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Walking Dead: Final Season Episode 4 Review - It Ends Here

VO: Adrian Sousa WRITTEN BY: Kurt Hvorup
We all thought that The Walking Dead adventure series would be over with The Final Season episode 2, but Clem's journey continues! See our review of Walking Dead: The Final Season - Take Us Back.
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Well, here we are again. Another chapter in the saga of “The Walking Dead” draws to a close, another group of developers and artists embarking to parts unknown in pursuit of work. The road to reach the end of “The Final Chapter”, in the narrative and in its creation, has not been without casualties – real human costs. The wider industry will carry on, ever-oblivious to the harm done and those left behind.



It’s hard not to feel introspective about one’s place in the greater machine when faced with a game that is functionally the last will and testimony of a studio, whose staff deserved better than was afforded. Much like any journey with intense peaks and valleys, “The Final Chapter” can never truly be divorced from its wider context and harsher implications... but that doesn’t mean it can’t still be powerful in its own right. Welcome to MojoPlays, and this is our review of “The Walking Dead: The Final Chapter – Episode 4: Take Us Back”.



Amid the carnage wrecked during last episode’s boat detonation, Clementine and her fellow survivors begin the long and harrowing trek back home. Little time passes, however, before the ramifications of actions new and old start catching up to the group, necessitating quick reactions and hard calls. So it is that the episode marches at a determined pace towards its pivotal moment, a choice taken out of the player’s hands in the name of making a decisive statement about character growth.



Any greater specificity here would cut into the effectiveness of going in cold; there’s something special to seeing the mid-episode perspective shift knowing little of how it ultimately plays out. It’s worth noting, for the record, that “Take Us Back” wavers a bit in its first half from some sluggish pacing and ever-so-slightly jarring exposition. In particular, there’s a drawn-out conversation between AJ and Clementine which does support the gravity of later situations but also feels like it could have used some editing to nail a more naturalistic tone.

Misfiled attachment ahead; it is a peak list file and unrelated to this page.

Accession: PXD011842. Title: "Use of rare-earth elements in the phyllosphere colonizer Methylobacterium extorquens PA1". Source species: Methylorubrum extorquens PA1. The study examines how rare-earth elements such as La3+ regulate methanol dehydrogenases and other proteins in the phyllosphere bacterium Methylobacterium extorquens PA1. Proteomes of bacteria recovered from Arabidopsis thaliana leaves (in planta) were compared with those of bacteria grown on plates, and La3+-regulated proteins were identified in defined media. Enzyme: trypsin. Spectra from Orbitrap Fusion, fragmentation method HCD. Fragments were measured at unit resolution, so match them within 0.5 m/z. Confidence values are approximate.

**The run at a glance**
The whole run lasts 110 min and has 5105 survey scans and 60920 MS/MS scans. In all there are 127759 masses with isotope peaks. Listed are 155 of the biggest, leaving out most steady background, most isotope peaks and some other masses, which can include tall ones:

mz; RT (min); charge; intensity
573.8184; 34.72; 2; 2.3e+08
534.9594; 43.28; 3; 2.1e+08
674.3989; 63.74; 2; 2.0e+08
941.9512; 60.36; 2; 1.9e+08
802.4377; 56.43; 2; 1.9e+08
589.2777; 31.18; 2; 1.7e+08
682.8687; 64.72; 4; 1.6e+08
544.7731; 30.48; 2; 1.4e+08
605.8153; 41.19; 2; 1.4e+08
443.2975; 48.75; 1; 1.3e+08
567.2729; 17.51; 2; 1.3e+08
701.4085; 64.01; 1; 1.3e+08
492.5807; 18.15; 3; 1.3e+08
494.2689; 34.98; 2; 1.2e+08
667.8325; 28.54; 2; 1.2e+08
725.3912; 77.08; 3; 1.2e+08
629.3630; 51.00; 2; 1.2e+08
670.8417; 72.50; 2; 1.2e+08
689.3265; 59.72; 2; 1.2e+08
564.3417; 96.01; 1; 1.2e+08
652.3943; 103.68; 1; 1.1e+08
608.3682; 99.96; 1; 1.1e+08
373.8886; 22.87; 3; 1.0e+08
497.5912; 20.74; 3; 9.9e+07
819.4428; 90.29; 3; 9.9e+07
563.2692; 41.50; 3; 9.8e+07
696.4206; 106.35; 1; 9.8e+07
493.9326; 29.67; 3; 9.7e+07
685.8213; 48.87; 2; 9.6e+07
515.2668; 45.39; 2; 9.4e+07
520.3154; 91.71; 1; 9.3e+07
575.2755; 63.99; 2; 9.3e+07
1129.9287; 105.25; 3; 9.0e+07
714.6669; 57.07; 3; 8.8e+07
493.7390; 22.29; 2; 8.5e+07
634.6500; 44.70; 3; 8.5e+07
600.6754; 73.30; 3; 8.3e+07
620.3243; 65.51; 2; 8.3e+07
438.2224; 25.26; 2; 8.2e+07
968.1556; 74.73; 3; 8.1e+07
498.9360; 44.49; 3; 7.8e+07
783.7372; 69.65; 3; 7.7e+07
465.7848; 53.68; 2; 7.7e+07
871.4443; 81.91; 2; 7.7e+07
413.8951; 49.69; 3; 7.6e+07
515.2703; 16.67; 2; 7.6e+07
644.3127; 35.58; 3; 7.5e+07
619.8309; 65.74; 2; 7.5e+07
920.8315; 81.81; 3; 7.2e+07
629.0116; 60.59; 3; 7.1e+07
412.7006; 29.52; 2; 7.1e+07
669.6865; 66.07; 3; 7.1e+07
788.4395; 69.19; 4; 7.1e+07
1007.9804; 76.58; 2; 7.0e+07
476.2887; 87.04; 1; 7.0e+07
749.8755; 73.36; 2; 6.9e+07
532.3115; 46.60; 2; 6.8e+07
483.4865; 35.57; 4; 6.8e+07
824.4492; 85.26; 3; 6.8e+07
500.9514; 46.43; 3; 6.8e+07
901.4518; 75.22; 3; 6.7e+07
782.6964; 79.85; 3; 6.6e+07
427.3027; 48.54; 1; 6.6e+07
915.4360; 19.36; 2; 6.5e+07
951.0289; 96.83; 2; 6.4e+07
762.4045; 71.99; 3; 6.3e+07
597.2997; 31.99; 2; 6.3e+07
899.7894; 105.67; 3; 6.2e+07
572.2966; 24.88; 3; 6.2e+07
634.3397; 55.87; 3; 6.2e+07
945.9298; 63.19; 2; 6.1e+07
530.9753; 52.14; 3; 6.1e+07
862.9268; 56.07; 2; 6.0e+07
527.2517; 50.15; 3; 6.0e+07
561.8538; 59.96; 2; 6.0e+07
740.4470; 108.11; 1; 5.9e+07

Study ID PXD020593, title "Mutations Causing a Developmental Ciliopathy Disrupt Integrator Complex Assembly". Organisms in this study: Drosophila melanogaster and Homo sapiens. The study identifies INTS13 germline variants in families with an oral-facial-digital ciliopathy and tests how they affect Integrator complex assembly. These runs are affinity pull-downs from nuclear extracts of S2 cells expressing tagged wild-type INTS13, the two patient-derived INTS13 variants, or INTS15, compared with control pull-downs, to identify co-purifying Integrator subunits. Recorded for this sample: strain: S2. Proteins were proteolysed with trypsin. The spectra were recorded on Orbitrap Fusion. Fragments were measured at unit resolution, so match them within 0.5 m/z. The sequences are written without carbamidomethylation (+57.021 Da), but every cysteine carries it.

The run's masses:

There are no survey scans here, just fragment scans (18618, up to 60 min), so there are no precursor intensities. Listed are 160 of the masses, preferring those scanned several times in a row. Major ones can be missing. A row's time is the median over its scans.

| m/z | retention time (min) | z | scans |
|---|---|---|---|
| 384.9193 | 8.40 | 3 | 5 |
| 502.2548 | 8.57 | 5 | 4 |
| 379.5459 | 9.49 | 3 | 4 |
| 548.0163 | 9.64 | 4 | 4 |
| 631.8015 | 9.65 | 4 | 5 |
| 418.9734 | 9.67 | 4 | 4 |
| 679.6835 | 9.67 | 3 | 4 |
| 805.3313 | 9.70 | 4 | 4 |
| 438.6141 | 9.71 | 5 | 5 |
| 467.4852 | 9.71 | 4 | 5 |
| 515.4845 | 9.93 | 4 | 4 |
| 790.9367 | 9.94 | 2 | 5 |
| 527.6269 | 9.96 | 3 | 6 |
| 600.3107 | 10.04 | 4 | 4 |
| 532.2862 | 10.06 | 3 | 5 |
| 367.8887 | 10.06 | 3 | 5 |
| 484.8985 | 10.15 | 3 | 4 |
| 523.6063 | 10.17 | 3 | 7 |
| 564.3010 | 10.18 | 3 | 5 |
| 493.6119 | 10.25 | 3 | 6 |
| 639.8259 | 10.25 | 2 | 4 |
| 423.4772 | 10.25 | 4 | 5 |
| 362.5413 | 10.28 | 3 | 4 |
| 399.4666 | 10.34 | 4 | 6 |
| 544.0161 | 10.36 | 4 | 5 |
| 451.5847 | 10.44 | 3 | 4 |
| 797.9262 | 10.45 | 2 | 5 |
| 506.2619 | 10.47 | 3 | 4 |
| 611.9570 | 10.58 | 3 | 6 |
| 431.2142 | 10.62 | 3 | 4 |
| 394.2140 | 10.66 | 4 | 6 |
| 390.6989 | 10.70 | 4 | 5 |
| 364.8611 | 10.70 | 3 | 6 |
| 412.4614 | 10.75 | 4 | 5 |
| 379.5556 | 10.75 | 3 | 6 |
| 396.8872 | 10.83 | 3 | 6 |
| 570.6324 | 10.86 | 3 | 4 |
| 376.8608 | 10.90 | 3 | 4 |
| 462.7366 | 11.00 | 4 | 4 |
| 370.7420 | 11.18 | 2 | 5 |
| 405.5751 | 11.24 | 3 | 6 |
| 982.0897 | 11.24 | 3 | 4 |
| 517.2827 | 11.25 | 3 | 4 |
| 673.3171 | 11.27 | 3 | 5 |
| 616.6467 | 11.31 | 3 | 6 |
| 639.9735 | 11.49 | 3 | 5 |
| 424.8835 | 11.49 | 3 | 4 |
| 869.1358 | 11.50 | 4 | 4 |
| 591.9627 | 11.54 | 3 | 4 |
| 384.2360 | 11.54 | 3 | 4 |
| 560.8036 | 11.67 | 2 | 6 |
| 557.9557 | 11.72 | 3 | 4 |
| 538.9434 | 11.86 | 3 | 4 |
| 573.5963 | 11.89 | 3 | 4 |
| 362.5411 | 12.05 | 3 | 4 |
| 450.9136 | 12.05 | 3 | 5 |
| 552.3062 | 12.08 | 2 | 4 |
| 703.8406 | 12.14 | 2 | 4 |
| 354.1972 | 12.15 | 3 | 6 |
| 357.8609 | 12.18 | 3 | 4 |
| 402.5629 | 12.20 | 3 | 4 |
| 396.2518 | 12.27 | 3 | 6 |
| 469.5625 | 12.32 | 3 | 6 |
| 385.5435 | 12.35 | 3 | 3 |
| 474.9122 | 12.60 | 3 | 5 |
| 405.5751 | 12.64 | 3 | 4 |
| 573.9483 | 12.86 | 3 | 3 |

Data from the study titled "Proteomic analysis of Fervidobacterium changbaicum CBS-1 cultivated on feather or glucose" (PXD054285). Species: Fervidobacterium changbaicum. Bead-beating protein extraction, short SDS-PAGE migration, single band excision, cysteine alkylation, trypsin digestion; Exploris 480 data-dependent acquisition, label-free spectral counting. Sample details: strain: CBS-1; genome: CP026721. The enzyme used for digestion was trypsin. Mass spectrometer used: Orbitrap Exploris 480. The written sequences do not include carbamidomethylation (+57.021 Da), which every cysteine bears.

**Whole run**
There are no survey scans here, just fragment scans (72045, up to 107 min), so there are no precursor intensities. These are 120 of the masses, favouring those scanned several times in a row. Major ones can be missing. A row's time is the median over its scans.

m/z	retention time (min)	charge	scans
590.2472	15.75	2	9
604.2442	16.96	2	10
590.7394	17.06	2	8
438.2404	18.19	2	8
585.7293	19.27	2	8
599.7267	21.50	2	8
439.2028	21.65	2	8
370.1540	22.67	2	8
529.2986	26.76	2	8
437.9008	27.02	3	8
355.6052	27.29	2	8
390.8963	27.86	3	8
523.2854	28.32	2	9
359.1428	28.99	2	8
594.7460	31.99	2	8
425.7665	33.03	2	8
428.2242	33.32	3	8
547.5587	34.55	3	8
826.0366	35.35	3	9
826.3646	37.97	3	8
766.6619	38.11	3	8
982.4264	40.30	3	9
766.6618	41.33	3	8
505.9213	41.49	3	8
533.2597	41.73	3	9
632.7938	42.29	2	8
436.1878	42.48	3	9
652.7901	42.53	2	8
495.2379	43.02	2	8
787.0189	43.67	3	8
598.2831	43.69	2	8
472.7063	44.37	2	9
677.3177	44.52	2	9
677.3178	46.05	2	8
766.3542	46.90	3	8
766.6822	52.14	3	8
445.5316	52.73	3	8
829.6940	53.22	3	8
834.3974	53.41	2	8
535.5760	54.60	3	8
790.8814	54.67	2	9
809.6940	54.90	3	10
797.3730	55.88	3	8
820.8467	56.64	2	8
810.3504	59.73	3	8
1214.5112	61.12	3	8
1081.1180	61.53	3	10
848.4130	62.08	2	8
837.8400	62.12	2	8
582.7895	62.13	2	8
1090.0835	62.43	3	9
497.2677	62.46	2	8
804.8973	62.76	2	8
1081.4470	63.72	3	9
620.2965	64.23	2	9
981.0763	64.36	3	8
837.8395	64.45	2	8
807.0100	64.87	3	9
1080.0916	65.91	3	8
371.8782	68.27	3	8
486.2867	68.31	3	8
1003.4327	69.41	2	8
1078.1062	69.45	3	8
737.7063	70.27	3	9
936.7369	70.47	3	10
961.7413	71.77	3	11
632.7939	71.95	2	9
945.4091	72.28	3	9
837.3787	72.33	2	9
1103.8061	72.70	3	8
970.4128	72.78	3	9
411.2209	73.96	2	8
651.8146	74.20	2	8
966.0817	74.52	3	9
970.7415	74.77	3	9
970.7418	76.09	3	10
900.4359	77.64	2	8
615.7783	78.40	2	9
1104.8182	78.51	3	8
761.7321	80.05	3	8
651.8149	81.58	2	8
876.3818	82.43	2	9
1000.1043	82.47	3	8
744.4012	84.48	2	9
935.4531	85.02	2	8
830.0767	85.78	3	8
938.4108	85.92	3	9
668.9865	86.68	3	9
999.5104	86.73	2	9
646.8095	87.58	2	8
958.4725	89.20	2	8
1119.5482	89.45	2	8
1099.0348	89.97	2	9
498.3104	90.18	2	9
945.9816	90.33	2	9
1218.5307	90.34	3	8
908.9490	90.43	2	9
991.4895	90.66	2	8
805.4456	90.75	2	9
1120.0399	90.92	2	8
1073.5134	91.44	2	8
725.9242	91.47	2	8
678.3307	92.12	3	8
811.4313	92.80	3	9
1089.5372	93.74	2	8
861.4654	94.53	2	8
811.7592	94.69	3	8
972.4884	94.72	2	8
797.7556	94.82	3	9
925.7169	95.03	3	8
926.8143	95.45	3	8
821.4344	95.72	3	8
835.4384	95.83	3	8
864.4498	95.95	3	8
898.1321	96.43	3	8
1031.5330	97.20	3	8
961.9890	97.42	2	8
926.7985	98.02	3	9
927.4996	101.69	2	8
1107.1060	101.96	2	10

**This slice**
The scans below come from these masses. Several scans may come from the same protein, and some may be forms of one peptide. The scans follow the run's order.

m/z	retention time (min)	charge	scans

Where the first half excels is in riding the line between feeding into the audience’s hopes and quietly pushing towards a potentially grim climax. A confrontation atop a bridge swarmed by walkers quickly descends into violent anarchy, the moans of the dead clashing with the cries of the living. It helps reminds us of how improved the game’s engine is from past Telltale endeavours, especially with regards to presenting near-seamless transitions from action beat to action beat.



Then the turning point comes and... well, to say it’s a gut-punch would be to downplay exactly how hard it hit our reviewer, Kurt. Truly, “Take Us Back” comes into its own after the jump, making use of a rather clever interface and perspective shift to keep tensions high. Yet in the end it’s all about closure, finding some semblance of peace and stability in a world so deprived of both. The swell of a familiar and poignant track, the sight of people continuing to work and live – that last stretch is just pure artistry at its finest. And that’s without getting into the lovely tribute to Telltale folks, nor that final heartrending shot.



So much of the episode works in part to solid grasp of visual storytelling fundamentals, like the placement of characters in a scene or the willingness to let silence fall in a conversation. The Telltale Tool engine had flaws, no question, but here it’s been shaped into a resource and a narrative platform worth remembering. Lighting is especially pertinent this time around, what with the number of scenes set in low light or darkness, and it consistently aids in reinforcing powerful moods appropriate to the situation.



Among the solid performances here, the standout is unexpectedly Taylor Parks as AJ. Not to say AJ as a character has been lacking (far from it), but in this last outing Parks really sells AJ as a child torn between extremes and hanging on the verge of embracing more violent tendencies. The rest of the cast continues to ground the narrative with a mix of warm interactions and just enough adolescent snark to keep things from approaching the overly saccharine. That said, the tone overall is decidedly more on the optimistic side as the episode closes out, something the assembled performers help convey quite well.



Seeing “The Walking Dead” through to its end, warts and all, brings with it a kind of melancholy not wholly coherent without further unpacking. Knowing how hard it must have been at every step, recognizing the abuses and the neglect and the mismanagement behind the curtain – even aside from the episode’s own emotional weight, it’s a hell of a thing to cope with. And yet it’s important to recognize the simple truth that people make games, that people pour their hearts and their lives into these works with the intent of creating something truly remarkable.



“The Walking Dead: The Final Season” is remarkable. It is a reminder of that which drives the core of this franchise: humanity’s struggle to not only survive, not only thrive, but to be better in the face of total devastation. It’s a triumph in the face of adversity, it’s a bittersweet farewell to characters and places to which we’d grown attached. Thank you, Telltale, for everything.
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